Enabling secure ODBC communications using AT-TLS and RACF

Document ID : KB000124467
Last Modified Date : 14/01/2019
Show Technical Document Details
This document describes how to use RACF to generate SSL certificates for ODBC connections using AT-TLS.
Enabling SSL security is a somewhat complex process requiring configuration changes in multiple locations within your environment.
In this article we provide step-by-step guidance to perform this task using the RACF Security Manager to generate and house your Certificates.

AT-TLS Policy Modification

SSL enablement on the mainframe is performed using Application Transparent, Transport Layer Security, or AT-TLS.  AT-TLS is a component of the IBM TCP/IP stack.  It is configured using what's called the "Policy Agent", or PAGENT.  PAGENT policies identify which traffic on the mainframe stack should be secured using SSL.  A sample set of 'Policy Rules' used for the securing of the IDMS ODBC/JDBC Listener port has been provided for your reference, under file name ZM17 Pagent.conf.txt in the attached file samples.zip.  The contents of this file should be tailored to your site-specific environment and added to your PAGENT configuration.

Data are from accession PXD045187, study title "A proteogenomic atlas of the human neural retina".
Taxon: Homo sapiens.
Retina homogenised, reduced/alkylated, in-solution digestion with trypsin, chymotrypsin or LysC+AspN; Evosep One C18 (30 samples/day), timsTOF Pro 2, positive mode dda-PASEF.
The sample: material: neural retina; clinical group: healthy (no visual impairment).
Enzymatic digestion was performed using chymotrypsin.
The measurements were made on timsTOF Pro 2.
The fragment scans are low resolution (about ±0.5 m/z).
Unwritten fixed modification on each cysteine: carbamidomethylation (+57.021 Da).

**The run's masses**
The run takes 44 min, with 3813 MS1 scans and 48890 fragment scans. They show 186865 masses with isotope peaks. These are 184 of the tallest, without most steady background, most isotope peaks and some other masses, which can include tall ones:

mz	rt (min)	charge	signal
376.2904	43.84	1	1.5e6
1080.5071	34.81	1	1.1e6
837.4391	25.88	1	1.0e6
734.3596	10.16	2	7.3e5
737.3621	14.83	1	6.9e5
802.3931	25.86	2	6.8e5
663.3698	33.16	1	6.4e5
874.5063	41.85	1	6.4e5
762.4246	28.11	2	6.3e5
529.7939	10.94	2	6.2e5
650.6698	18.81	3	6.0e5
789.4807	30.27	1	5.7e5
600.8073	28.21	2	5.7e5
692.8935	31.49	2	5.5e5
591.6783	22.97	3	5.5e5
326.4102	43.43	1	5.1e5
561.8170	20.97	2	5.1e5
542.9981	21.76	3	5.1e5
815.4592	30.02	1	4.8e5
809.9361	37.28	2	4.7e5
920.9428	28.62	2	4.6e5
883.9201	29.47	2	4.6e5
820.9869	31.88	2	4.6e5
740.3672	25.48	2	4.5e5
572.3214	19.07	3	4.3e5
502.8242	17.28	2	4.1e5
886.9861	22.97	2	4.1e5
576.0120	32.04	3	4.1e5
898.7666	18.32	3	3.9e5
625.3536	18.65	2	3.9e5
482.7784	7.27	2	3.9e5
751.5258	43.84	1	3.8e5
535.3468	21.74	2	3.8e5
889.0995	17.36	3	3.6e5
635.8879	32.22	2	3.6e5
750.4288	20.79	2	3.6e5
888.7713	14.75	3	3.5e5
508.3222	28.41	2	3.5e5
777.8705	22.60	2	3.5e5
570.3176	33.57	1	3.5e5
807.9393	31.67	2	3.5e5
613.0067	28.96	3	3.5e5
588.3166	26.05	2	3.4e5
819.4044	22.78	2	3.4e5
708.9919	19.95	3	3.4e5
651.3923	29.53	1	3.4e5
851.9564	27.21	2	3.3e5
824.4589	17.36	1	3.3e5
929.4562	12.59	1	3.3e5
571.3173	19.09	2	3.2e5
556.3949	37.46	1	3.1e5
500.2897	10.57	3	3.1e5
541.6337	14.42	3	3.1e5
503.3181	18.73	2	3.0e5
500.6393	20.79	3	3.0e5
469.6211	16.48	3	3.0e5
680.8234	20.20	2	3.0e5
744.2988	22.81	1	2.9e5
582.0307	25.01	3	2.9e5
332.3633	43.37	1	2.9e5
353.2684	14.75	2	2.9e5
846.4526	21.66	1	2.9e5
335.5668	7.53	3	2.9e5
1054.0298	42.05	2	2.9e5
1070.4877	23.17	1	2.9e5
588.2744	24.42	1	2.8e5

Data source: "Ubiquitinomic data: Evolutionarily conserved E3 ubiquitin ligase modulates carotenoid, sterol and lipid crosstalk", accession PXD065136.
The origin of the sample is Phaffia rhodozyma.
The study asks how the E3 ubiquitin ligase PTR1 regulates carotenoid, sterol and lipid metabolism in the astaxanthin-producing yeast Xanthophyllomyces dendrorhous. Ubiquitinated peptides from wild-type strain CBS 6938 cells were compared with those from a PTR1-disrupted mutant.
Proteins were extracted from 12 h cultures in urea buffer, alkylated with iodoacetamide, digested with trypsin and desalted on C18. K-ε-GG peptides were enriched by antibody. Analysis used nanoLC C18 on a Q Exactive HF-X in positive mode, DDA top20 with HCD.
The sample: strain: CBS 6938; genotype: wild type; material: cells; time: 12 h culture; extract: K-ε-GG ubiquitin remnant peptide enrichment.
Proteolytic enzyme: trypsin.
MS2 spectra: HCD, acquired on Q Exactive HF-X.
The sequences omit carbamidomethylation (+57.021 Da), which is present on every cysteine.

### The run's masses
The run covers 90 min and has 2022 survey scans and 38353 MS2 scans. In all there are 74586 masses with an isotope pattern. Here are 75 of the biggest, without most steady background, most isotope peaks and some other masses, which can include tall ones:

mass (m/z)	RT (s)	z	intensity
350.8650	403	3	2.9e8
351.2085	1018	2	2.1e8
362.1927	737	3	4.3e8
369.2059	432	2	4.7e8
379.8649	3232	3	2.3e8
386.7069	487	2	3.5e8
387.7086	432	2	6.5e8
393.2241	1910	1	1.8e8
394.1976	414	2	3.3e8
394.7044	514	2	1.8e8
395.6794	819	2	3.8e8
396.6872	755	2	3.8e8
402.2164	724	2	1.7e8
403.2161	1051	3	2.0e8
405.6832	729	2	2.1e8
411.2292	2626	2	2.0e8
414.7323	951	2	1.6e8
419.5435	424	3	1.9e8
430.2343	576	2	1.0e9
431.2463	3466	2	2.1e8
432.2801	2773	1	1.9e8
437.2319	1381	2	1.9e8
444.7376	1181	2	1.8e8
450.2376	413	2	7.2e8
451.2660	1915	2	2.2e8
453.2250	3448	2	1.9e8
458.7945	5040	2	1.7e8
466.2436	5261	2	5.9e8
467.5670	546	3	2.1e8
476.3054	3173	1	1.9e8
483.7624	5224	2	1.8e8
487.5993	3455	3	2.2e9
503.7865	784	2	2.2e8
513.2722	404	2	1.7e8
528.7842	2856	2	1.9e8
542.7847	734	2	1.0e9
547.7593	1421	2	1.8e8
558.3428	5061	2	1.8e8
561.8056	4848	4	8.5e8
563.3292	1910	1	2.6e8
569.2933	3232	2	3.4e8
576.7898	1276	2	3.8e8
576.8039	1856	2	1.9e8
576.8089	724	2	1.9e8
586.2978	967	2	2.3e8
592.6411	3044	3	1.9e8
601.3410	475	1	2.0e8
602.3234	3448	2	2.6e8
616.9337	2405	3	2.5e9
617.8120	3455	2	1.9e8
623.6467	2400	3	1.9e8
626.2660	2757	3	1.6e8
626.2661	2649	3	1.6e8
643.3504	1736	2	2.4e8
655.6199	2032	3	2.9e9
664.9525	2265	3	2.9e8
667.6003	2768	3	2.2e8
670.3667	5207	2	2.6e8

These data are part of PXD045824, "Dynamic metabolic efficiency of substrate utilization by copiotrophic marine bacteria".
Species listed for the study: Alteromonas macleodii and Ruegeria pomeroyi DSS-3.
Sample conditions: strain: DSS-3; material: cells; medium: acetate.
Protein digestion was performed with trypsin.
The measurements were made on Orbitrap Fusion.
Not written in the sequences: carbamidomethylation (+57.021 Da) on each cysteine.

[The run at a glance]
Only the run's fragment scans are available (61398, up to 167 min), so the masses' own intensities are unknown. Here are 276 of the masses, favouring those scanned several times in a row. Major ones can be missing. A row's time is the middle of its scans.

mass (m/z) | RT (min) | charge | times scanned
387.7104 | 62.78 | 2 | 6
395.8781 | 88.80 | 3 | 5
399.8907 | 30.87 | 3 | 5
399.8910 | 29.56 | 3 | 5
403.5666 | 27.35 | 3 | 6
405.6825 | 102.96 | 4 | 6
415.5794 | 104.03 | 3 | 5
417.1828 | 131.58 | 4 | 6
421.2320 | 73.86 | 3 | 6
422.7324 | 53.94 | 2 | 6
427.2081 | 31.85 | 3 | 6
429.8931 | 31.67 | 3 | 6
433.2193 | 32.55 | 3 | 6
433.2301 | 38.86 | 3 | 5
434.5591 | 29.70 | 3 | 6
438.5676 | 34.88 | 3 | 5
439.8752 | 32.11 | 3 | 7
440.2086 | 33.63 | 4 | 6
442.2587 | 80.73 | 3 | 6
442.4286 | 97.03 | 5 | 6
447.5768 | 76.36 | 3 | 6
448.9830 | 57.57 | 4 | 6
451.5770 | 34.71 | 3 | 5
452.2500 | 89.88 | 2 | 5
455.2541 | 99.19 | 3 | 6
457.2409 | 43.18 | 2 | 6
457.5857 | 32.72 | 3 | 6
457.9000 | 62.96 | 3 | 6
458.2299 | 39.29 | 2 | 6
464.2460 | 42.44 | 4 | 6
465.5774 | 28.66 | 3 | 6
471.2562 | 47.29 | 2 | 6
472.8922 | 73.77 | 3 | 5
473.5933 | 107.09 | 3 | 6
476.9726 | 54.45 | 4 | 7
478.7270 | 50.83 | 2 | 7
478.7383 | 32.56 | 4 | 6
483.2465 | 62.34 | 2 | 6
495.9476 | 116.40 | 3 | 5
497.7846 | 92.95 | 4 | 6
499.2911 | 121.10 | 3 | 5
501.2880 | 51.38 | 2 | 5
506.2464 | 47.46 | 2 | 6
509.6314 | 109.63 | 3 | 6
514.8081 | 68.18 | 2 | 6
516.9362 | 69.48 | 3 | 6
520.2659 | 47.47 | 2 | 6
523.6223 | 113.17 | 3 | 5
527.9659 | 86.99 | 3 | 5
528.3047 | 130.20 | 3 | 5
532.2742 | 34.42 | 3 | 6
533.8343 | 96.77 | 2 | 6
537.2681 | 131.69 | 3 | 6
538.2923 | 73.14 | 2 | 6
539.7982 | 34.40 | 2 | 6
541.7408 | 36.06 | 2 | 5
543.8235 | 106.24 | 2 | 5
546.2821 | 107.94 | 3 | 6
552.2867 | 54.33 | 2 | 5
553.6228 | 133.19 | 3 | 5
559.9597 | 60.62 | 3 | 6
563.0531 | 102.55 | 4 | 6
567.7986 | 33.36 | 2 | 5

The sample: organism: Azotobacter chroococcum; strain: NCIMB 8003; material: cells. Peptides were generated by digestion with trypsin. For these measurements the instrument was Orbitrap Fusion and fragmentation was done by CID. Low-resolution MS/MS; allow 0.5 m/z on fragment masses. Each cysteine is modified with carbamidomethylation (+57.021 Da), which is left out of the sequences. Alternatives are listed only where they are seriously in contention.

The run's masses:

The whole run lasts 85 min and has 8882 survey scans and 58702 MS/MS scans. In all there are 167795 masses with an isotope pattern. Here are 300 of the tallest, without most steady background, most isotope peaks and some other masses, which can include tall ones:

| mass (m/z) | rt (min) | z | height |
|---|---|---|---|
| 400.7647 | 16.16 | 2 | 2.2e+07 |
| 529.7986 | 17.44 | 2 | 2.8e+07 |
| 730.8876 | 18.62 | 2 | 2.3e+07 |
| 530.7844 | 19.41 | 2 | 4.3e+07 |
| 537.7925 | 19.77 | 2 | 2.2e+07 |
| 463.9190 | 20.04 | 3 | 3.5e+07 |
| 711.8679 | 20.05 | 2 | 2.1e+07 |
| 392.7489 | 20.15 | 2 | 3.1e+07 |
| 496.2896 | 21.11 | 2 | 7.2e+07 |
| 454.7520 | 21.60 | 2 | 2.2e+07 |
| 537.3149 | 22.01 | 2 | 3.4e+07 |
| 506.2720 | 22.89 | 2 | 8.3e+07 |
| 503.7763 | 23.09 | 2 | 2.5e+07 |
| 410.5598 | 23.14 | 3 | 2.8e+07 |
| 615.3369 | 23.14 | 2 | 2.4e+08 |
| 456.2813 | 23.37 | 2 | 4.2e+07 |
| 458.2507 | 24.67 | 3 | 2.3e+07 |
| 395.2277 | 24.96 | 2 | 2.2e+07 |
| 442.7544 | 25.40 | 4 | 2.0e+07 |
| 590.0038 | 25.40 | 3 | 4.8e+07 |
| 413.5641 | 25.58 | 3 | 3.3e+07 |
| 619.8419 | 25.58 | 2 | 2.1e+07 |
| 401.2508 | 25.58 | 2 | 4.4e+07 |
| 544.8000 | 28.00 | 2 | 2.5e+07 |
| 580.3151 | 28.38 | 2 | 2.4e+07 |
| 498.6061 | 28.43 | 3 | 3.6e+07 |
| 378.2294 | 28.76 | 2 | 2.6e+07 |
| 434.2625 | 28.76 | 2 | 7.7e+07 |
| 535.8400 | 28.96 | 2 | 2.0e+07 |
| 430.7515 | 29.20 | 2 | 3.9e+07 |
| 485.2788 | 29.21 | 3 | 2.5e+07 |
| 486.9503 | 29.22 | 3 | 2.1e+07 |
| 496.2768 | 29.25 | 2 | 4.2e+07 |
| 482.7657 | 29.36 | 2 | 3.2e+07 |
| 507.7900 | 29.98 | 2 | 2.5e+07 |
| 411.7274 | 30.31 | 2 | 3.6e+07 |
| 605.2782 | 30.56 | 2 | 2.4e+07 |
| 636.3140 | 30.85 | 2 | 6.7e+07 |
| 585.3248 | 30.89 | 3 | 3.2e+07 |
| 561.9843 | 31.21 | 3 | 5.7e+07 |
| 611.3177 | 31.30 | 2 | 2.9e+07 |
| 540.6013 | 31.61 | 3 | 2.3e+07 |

CA IDMS/Server, all supported releases.
Certificate Generation

The attached file, samples.zip, also contains four sample JCL streams.
They are samples for generating the SSL certificates.
The jobs must be tailored for your use and be run by your mainframe security administrator on the LPAR where the IDMS CV runs and PAGENT is configured.

RACFIDM1.JCL.txt - Create and export the certificates
RACFIDM2.JCL.txt - Create a new Key Ring and add the certificates to it
RACFIDM3.JCL.txt - List the Key Ring

RACFIDM0.JCL.txt - this job can be used to undo and restart the entire process in the event of any problems or if you decide to start over for any reason.

ODBC Client Configuration

Once the new Key Ring has been created and the Certificates are in place, download (in binary) the exported Certificate, which was given a template name of: 'uuuuuuuu.JSRVCERT.PKC12DER'.
Next, on the Windows client, convert the Certificate into PEM format.
Assuming the Certificate was brought downloaded with file name 'JSRVCERT.PKC12DER' to a directory called 'temp', the command to do that is:
openssl pkcs12 -in C:\temp\JSRVCERT.PKC12DER -out C:\temp\JSRVCERT.PEM

Finally, configure your IDMS ODBC Data Source such that the 'Server Certificate' on the SSL tab of the Data Source points to the PEM file created above (JSRVCERT.PEM).

Additional Information:
Configuring Secure Sockets
File Attachments: